Two Arguments for the Language-Dependence of Thought

Author: Bermúdez, José Luis

Source: Grazer Philosophische Studien, New Perspectives On Concepts. Edited by Julia Langkau and Christian Nimtz , pp. 37-54(18)

Publisher: Rodopi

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Abstract:

This paper contrasts two ways of arguing that conceptual thought is language-dependent. One argument (due to Brandom) claims that conceptual content is fixed by inferential role, which is in turn fixed by inferential practices. The second argument (due to Bermúdez) claims that intentional ascent (thinking about thoughts) requires semantic ascent (thinking about words), because sentences are the only vehicles that reflect the canonical structure of a thought. The two lines of argument differ in how they view the relation between the internal structure of a thought and its inferential role. The paper argues that Brandom is mistaken in viewing inferential role as explanatorily prior to internal structure, but that seeing inferential role as fixed by internal structure is compatible both with the conclusion of his argument and with most of its premises.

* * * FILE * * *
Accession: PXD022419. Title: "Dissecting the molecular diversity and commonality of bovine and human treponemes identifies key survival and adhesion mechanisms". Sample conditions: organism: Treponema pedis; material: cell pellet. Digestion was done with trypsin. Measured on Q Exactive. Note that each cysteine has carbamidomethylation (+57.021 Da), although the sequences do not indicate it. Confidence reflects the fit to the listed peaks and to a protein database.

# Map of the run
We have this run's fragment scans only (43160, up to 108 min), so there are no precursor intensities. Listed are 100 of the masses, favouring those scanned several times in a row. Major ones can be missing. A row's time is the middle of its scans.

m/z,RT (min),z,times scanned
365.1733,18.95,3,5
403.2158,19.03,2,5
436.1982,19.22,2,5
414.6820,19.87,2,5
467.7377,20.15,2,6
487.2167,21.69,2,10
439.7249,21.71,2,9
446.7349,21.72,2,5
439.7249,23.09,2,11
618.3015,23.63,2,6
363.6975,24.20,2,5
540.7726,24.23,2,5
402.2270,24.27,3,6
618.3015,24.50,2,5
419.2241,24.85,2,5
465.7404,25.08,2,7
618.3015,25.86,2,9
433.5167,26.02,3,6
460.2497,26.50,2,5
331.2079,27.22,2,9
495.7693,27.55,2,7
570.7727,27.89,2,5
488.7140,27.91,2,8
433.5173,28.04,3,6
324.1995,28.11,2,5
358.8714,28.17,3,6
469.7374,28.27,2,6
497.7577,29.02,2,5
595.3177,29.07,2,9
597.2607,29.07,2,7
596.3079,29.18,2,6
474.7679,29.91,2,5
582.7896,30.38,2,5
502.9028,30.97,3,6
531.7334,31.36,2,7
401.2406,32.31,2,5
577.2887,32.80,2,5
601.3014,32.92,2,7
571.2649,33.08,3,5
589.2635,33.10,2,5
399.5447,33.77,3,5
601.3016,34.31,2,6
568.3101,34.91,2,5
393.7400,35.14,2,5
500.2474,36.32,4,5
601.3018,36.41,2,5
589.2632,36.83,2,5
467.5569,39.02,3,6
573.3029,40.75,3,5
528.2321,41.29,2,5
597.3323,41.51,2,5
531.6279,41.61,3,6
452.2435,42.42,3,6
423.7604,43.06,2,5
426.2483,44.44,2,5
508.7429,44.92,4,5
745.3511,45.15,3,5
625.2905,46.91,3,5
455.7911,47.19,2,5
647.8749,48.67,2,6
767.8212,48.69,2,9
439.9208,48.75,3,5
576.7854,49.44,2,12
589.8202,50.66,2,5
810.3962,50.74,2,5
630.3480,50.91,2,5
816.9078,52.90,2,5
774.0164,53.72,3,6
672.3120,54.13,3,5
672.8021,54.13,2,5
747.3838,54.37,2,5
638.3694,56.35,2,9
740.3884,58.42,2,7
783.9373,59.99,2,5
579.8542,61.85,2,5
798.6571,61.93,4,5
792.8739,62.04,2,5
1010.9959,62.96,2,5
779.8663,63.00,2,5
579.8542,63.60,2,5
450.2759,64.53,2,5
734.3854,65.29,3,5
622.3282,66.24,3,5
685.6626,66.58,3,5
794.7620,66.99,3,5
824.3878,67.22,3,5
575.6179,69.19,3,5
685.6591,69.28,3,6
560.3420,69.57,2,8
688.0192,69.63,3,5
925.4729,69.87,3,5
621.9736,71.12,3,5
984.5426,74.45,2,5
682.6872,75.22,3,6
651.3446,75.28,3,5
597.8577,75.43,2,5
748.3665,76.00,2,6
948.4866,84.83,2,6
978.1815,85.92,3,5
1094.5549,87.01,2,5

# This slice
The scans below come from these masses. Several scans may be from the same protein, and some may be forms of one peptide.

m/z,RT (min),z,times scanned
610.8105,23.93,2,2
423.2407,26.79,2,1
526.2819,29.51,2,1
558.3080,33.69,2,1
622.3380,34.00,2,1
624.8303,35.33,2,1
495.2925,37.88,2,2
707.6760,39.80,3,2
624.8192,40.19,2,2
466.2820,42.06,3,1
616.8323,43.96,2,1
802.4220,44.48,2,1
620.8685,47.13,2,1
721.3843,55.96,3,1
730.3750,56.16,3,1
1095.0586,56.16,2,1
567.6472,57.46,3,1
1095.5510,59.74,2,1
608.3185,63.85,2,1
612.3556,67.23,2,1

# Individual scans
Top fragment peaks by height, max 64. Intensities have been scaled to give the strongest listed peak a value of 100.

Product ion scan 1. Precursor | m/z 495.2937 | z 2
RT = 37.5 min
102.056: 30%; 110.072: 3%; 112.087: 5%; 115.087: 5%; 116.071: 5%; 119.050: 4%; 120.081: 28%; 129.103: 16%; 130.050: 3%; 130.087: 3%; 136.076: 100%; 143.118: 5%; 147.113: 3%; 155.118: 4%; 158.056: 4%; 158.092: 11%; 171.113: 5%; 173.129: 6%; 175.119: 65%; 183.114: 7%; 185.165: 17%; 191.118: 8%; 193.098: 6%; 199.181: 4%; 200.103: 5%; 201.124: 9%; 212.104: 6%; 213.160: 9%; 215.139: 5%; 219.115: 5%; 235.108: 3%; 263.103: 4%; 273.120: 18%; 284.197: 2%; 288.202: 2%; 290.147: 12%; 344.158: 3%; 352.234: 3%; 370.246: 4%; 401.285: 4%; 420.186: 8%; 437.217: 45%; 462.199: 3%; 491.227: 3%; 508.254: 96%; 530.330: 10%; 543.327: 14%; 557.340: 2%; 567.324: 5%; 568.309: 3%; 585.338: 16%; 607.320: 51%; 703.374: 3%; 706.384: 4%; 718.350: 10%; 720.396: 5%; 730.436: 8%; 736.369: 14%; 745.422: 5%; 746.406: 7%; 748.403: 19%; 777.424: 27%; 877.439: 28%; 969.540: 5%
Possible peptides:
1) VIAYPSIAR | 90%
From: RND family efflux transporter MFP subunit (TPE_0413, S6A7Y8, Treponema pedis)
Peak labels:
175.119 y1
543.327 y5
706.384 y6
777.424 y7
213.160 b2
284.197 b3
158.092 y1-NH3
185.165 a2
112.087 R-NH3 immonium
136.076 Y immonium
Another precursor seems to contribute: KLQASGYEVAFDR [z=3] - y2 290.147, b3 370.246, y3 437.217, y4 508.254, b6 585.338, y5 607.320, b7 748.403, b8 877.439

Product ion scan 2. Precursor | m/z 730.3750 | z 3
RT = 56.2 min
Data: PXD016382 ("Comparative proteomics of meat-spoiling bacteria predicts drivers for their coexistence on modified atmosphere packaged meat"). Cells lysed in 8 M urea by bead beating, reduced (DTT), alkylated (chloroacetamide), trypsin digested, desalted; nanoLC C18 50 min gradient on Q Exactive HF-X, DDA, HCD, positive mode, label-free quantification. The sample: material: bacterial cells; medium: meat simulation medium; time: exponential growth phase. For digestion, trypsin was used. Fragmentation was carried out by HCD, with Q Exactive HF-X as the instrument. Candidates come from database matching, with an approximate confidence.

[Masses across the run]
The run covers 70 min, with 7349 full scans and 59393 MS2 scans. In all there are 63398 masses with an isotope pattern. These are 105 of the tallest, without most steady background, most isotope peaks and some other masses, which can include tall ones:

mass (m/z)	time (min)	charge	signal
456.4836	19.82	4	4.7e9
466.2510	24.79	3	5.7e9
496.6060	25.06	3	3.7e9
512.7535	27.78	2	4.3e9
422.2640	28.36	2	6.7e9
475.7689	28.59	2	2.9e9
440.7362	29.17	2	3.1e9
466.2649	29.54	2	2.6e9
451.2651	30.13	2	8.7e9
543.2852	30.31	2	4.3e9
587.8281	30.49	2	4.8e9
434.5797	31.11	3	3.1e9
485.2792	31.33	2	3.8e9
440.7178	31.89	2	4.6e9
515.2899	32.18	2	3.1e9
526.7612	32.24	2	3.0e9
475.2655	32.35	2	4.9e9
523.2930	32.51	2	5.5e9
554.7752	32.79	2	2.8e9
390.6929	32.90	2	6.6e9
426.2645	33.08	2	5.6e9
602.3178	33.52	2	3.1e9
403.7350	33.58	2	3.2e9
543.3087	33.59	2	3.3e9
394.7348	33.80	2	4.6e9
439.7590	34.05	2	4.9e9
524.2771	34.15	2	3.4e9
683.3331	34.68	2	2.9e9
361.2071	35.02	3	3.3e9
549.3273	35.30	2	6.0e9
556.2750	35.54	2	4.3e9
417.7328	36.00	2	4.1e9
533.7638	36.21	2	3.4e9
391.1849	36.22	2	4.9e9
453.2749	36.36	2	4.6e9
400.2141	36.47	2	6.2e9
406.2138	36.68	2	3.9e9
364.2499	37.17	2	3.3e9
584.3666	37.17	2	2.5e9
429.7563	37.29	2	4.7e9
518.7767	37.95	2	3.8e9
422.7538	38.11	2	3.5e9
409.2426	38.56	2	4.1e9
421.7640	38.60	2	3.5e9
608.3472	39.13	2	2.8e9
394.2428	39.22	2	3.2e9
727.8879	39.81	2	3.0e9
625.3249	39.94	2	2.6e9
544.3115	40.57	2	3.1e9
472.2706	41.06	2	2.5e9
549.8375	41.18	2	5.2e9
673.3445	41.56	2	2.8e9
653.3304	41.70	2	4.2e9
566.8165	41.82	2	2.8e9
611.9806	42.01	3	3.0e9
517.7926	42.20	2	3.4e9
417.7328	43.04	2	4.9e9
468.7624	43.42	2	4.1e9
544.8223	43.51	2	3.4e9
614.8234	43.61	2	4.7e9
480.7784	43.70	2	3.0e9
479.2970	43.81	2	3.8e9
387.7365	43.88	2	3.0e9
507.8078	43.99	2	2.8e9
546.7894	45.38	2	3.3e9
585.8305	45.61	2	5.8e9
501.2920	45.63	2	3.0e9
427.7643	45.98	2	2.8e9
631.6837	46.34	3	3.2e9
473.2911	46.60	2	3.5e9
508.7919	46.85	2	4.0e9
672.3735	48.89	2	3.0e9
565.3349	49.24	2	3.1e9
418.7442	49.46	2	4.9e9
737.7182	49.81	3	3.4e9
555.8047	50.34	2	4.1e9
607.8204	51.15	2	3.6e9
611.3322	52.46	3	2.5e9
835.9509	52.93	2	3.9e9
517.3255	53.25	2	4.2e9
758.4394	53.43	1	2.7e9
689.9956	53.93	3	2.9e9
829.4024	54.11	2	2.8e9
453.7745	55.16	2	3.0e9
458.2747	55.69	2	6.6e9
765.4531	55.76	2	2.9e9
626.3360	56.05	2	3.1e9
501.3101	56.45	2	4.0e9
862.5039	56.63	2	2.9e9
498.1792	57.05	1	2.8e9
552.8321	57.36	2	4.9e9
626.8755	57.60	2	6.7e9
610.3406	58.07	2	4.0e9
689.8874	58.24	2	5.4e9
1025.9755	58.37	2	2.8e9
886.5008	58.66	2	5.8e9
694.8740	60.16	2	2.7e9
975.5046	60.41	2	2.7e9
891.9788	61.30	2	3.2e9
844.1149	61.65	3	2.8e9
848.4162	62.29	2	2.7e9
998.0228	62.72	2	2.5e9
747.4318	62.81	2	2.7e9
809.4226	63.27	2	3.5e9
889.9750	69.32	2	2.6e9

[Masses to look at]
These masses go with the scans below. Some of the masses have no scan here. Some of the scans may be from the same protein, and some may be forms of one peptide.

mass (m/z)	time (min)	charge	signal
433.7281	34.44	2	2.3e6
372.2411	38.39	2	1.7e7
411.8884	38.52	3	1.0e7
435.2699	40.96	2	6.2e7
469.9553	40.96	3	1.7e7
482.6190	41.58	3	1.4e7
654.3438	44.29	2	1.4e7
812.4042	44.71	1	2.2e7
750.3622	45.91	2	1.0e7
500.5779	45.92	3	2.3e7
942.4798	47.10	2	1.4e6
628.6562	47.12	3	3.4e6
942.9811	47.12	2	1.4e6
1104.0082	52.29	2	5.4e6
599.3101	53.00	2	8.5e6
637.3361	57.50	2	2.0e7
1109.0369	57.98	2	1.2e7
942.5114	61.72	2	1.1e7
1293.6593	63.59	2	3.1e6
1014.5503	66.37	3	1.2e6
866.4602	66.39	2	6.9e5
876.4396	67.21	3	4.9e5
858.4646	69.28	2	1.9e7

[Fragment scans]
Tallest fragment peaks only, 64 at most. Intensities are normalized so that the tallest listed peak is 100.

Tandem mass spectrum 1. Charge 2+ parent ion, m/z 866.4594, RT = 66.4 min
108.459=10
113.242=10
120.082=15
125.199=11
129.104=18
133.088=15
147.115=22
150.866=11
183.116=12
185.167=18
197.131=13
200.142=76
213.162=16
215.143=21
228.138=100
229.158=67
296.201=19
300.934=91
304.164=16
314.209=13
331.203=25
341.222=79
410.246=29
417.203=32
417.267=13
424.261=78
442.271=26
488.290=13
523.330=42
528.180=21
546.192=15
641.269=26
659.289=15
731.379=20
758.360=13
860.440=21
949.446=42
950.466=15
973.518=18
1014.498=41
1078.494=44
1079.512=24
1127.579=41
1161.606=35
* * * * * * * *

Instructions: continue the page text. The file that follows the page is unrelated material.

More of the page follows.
Document Type: Research Article

Publication date: September 1, 2010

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